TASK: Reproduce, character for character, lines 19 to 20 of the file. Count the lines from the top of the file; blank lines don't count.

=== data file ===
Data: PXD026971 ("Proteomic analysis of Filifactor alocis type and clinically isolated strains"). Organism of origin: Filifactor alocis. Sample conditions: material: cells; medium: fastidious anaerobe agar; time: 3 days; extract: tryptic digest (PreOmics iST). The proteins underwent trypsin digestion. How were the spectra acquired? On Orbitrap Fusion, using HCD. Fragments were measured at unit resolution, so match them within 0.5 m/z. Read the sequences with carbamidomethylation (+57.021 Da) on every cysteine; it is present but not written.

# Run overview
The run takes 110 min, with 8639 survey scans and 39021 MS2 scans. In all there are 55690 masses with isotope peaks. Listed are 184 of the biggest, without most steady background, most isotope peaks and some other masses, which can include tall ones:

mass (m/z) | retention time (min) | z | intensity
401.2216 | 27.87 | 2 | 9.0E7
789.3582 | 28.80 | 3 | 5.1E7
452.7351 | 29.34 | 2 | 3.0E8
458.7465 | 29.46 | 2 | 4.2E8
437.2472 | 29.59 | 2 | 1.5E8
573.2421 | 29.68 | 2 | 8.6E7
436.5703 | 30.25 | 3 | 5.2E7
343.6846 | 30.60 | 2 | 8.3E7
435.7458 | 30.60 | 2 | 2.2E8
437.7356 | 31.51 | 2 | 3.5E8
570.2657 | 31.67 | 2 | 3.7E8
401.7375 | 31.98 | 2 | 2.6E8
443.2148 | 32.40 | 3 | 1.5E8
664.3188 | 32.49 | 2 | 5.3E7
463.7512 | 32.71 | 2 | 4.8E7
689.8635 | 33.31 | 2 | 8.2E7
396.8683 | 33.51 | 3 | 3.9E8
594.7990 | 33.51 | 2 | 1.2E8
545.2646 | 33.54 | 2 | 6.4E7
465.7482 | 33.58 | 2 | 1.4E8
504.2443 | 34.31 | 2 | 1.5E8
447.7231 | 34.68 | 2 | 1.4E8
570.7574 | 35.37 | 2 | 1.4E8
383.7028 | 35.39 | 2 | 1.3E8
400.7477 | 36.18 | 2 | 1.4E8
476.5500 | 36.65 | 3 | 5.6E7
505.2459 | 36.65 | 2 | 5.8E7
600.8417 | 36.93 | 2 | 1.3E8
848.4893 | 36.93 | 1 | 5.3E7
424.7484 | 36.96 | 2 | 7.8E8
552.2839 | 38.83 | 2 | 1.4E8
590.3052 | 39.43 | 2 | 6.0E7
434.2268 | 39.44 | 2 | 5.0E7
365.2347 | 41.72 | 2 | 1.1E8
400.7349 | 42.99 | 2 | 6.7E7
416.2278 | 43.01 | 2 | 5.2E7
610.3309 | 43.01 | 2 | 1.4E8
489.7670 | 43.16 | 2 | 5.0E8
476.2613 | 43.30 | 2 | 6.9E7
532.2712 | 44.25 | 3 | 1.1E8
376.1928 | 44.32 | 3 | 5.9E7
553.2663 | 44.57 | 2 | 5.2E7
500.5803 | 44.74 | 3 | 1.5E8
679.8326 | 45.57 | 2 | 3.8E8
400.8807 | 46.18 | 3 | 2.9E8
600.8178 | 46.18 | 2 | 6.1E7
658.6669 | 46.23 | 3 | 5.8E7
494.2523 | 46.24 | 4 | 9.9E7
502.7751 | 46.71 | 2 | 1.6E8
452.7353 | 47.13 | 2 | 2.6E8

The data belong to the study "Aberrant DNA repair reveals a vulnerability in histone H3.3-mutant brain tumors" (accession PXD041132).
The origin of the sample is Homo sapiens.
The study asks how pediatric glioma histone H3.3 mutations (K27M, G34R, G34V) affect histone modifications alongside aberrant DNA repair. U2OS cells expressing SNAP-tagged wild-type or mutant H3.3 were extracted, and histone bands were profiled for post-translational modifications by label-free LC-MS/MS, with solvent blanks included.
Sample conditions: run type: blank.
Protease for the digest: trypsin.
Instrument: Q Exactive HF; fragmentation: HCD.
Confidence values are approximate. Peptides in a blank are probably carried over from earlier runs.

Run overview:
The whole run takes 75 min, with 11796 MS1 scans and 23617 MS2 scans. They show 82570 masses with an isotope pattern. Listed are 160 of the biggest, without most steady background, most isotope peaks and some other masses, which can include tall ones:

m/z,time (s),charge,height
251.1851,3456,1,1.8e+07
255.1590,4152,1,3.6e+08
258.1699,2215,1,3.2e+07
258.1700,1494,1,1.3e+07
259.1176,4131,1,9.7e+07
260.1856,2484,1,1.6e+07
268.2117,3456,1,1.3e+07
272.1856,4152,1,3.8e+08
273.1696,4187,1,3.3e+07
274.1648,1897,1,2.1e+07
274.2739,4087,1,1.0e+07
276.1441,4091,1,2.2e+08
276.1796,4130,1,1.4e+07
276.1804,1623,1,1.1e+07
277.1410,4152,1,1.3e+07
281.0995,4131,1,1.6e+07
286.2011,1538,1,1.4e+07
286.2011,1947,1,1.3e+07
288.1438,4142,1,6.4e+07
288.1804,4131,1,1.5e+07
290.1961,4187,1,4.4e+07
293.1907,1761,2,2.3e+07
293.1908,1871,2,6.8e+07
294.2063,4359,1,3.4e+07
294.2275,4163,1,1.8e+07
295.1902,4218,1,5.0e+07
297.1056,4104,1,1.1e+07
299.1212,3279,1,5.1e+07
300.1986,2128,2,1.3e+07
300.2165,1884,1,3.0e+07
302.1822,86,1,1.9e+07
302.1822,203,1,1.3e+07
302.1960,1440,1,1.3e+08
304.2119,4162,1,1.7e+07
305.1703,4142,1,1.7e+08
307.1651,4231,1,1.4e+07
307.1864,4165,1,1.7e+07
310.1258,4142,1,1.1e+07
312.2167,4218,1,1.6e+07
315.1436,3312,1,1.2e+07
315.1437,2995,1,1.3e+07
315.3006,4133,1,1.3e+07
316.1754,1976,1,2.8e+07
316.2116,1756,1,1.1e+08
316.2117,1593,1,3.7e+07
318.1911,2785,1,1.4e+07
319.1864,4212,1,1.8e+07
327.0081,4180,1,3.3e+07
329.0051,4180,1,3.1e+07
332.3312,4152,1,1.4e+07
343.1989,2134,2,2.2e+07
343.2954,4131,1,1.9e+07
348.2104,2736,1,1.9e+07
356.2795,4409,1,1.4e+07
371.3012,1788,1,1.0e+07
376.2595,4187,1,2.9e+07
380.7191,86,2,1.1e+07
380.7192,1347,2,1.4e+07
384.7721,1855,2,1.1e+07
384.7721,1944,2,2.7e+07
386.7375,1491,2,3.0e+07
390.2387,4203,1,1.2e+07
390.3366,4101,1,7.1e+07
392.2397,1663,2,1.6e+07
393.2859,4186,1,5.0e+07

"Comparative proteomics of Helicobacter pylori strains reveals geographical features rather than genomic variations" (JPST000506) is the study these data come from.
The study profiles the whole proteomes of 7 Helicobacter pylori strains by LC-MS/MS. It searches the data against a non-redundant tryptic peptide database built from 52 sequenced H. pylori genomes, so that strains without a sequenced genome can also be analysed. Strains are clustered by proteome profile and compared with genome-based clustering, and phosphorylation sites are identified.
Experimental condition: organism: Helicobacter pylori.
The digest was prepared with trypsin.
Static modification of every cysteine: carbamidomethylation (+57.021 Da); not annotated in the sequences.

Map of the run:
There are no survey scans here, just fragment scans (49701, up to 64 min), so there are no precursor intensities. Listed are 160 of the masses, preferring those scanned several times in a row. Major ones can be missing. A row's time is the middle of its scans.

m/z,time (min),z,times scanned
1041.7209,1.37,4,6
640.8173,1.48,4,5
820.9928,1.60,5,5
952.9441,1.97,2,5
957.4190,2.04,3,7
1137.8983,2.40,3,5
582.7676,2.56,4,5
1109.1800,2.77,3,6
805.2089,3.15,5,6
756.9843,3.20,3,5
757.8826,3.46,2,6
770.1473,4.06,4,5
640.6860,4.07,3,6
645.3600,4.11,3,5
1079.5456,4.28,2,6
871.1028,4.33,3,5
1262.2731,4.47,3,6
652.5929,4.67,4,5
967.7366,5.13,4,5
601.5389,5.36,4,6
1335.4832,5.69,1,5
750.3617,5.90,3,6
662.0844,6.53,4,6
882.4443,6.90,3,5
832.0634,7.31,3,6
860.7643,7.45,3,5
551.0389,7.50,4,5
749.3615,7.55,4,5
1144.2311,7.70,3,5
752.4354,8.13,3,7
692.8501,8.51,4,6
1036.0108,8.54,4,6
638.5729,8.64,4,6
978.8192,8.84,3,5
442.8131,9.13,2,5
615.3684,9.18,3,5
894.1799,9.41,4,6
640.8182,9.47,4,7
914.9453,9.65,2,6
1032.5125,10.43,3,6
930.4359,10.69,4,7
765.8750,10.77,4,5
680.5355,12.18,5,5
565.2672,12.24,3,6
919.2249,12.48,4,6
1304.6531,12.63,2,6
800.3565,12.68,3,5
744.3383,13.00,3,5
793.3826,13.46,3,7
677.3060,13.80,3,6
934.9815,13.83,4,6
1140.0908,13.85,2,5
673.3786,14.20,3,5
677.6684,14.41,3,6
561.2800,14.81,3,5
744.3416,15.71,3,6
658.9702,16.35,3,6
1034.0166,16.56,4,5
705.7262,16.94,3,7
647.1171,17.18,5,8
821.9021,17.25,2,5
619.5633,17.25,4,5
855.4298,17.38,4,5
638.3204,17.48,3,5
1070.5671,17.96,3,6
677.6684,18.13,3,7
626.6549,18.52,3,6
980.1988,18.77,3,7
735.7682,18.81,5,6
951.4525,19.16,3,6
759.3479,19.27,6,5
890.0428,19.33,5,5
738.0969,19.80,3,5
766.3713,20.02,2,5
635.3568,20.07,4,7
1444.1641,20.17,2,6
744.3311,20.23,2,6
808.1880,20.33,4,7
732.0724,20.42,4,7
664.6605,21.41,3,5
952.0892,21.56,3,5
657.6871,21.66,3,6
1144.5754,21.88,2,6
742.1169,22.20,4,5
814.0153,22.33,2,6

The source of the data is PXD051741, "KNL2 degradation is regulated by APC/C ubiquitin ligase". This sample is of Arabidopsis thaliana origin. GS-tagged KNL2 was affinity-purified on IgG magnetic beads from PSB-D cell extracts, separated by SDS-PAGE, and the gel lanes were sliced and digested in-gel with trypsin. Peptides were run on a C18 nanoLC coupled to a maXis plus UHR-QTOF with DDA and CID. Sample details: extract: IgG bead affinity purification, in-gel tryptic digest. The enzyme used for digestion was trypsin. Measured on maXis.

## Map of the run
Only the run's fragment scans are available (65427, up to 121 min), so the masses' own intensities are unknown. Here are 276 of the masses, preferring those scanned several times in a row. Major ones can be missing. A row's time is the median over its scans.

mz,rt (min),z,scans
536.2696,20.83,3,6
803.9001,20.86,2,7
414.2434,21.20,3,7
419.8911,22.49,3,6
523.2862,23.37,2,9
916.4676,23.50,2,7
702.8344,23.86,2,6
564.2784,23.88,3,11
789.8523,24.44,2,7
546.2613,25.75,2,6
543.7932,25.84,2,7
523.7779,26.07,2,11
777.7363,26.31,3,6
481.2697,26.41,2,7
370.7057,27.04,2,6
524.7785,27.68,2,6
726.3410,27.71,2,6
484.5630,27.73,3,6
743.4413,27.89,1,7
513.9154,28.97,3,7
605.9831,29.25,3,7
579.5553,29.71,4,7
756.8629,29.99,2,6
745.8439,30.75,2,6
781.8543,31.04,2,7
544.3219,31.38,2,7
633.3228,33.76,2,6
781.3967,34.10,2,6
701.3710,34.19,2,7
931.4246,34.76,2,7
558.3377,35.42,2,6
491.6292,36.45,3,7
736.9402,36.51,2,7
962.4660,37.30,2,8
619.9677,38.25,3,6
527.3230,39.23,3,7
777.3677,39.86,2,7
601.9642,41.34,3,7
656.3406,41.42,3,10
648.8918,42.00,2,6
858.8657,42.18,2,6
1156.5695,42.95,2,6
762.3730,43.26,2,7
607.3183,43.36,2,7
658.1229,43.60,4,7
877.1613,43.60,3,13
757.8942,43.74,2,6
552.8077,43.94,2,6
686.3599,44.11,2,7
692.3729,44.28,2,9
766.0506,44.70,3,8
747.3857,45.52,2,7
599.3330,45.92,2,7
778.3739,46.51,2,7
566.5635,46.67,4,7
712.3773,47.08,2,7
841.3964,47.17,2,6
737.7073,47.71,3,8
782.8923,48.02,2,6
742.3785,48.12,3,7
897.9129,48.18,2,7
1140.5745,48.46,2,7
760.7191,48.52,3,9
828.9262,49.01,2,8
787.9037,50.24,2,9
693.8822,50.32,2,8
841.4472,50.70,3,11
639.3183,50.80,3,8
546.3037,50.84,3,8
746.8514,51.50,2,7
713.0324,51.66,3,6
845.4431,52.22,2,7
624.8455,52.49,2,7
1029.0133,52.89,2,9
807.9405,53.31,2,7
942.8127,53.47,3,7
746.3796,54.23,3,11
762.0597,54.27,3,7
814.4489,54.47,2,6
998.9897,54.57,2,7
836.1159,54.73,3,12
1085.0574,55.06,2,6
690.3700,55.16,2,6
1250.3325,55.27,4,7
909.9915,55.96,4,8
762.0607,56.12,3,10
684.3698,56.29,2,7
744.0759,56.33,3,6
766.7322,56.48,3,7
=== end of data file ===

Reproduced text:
463.7512 | 32.71 | 2 | 4.8E7
689.8635 | 33.31 | 2 | 8.2E7